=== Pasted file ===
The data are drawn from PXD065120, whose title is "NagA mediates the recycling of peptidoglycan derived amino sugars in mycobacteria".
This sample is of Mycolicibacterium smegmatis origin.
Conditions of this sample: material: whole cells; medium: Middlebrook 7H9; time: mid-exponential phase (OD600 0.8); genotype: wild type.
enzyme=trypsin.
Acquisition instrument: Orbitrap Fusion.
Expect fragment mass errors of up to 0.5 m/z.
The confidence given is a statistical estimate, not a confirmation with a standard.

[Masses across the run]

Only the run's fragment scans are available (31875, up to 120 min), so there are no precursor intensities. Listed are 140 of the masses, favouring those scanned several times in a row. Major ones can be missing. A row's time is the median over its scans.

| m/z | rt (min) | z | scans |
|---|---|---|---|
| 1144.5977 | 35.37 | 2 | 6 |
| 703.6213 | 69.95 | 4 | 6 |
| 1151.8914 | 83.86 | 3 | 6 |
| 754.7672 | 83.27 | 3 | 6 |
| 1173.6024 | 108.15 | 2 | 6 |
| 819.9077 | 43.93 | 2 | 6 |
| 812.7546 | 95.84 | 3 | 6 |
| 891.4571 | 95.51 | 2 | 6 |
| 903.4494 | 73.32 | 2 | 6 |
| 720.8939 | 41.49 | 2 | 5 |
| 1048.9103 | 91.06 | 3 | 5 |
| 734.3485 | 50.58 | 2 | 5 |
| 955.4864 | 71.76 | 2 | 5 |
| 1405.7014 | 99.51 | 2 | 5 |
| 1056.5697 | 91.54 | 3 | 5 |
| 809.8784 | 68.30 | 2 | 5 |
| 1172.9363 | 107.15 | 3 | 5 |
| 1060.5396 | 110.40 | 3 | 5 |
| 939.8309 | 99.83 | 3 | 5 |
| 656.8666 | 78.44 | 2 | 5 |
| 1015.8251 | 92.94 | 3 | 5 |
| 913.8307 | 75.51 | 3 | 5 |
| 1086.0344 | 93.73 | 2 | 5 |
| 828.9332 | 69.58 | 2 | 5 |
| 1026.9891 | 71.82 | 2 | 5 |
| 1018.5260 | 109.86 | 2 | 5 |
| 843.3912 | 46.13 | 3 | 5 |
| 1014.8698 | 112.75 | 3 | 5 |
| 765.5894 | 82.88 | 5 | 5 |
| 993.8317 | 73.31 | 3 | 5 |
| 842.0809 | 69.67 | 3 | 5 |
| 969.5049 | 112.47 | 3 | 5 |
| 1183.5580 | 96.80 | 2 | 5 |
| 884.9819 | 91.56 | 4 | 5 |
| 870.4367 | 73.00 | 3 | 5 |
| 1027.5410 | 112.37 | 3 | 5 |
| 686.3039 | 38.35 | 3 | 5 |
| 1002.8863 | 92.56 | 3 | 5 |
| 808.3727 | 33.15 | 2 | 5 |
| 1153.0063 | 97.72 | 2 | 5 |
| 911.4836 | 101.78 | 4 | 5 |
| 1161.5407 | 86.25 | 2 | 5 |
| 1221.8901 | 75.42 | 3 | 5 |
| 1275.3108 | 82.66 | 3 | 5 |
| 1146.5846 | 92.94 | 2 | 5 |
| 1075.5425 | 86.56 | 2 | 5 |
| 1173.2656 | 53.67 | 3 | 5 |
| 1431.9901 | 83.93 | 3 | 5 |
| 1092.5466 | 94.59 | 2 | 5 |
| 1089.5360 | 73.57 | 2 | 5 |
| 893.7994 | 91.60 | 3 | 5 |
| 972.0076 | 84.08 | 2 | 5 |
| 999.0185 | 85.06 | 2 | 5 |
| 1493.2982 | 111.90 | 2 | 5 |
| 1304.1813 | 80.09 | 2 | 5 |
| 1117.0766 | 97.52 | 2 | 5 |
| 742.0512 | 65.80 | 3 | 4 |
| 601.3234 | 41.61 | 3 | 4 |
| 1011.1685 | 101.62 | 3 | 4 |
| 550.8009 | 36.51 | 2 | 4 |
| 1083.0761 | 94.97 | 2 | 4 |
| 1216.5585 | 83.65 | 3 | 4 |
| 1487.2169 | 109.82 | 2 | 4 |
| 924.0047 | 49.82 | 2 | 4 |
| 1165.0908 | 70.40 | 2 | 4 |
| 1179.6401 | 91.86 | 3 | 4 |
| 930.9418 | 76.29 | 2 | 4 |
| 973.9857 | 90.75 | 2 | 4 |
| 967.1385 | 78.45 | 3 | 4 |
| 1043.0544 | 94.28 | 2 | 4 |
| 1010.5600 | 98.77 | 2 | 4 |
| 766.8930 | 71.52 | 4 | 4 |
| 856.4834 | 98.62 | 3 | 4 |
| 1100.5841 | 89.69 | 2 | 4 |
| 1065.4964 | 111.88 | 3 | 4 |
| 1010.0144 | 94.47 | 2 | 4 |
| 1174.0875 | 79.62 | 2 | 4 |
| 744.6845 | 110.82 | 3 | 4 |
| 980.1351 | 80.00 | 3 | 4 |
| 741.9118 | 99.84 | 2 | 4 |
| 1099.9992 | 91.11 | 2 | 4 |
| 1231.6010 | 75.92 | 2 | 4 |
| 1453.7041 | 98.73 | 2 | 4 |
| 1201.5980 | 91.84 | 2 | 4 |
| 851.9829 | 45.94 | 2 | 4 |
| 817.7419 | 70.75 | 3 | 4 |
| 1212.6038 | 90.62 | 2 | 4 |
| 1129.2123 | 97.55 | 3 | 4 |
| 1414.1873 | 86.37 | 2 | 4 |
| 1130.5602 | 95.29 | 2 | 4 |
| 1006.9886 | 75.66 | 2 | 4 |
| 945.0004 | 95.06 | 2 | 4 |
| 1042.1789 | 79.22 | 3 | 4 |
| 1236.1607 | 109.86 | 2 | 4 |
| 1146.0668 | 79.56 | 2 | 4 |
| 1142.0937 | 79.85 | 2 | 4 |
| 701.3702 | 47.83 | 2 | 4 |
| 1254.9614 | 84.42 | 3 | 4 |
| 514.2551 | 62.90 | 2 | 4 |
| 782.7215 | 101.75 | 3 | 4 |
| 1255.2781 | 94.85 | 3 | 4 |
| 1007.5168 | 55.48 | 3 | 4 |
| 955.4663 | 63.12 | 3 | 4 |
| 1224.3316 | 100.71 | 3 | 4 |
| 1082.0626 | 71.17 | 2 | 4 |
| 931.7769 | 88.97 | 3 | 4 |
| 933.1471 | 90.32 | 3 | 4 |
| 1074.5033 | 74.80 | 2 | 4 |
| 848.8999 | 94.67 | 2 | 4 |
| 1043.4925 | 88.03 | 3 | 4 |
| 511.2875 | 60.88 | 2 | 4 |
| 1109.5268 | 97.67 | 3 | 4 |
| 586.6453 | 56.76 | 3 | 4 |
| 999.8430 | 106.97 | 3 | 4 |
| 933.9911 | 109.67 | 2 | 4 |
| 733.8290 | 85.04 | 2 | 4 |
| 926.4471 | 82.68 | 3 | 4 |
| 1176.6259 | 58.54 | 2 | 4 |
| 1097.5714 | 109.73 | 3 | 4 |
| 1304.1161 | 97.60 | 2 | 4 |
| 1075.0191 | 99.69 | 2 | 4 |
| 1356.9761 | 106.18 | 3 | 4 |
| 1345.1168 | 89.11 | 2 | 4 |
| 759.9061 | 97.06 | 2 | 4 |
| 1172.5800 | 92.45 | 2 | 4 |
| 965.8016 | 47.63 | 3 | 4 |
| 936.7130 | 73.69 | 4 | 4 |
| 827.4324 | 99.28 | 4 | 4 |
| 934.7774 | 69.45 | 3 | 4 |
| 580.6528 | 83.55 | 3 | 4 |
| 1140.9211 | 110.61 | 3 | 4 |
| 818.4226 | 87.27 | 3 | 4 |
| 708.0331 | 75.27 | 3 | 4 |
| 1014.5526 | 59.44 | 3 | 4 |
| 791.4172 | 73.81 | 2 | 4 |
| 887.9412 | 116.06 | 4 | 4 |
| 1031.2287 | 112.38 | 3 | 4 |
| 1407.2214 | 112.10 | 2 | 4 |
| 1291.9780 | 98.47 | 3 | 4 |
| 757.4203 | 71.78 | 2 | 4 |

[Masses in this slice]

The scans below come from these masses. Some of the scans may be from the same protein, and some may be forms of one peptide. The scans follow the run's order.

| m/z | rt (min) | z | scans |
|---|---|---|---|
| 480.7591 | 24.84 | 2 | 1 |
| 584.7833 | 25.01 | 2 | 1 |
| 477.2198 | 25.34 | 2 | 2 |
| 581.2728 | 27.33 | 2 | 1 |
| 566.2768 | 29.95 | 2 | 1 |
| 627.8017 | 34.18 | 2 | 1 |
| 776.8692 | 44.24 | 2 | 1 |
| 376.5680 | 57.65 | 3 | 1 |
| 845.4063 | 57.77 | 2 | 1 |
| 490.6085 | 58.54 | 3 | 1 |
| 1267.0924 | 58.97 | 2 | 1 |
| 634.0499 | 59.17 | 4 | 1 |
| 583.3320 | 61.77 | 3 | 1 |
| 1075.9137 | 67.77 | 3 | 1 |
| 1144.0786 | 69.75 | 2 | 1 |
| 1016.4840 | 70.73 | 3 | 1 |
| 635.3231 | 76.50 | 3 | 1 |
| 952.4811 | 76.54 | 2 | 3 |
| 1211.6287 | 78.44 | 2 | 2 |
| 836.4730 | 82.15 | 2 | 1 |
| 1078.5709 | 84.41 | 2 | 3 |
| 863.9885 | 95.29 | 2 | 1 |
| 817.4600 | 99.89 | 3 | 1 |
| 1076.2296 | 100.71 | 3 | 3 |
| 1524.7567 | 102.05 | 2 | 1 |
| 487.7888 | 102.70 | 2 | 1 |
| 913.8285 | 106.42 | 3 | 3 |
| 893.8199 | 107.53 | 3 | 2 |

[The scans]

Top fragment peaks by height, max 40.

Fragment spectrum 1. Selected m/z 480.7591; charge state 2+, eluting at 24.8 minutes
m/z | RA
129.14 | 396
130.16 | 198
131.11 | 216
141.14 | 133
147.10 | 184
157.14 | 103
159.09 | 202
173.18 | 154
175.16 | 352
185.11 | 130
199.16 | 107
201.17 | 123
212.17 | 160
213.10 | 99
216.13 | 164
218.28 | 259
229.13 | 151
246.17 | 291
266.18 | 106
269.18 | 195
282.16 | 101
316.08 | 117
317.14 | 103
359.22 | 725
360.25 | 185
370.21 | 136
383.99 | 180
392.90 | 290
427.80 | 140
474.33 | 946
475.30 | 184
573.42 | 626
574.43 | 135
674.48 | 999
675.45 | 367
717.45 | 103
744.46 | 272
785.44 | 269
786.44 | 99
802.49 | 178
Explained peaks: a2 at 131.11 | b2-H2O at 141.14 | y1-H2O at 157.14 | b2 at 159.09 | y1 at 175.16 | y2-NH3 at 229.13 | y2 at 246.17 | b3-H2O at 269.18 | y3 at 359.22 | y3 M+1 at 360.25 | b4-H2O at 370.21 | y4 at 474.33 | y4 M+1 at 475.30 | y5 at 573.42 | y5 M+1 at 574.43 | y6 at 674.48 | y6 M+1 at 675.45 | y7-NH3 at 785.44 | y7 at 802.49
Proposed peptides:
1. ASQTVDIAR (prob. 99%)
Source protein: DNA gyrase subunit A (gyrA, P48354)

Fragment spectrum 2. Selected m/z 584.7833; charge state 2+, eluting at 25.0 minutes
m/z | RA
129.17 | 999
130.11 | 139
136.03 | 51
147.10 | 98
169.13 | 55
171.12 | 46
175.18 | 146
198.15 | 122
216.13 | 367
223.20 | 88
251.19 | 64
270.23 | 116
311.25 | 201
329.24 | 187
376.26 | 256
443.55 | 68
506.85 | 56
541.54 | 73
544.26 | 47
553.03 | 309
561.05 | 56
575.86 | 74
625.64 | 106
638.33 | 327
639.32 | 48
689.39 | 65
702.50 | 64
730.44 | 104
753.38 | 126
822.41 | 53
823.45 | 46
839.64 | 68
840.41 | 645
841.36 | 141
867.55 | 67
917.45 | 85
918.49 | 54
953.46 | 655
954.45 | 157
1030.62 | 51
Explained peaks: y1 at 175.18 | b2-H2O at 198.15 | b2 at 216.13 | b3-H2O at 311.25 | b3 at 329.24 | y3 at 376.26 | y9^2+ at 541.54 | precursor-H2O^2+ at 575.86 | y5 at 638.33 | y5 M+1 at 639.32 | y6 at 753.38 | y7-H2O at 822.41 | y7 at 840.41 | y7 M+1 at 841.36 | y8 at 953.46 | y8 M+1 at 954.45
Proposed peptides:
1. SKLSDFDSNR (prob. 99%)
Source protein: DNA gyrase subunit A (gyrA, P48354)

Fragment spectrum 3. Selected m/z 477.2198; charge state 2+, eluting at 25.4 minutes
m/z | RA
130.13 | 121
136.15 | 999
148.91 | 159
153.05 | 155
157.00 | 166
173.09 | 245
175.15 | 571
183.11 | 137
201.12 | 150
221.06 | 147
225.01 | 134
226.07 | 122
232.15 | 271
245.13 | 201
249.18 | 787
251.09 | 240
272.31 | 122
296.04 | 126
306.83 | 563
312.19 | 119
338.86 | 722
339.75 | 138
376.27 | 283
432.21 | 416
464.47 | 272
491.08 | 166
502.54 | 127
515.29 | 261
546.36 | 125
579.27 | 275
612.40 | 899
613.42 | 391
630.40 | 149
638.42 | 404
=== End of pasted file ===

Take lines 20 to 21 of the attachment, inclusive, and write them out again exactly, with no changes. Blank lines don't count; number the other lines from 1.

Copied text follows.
| 903.4494 | 73.32 | 2 | 6 |
| 720.8939 | 41.49 | 2 | 5 |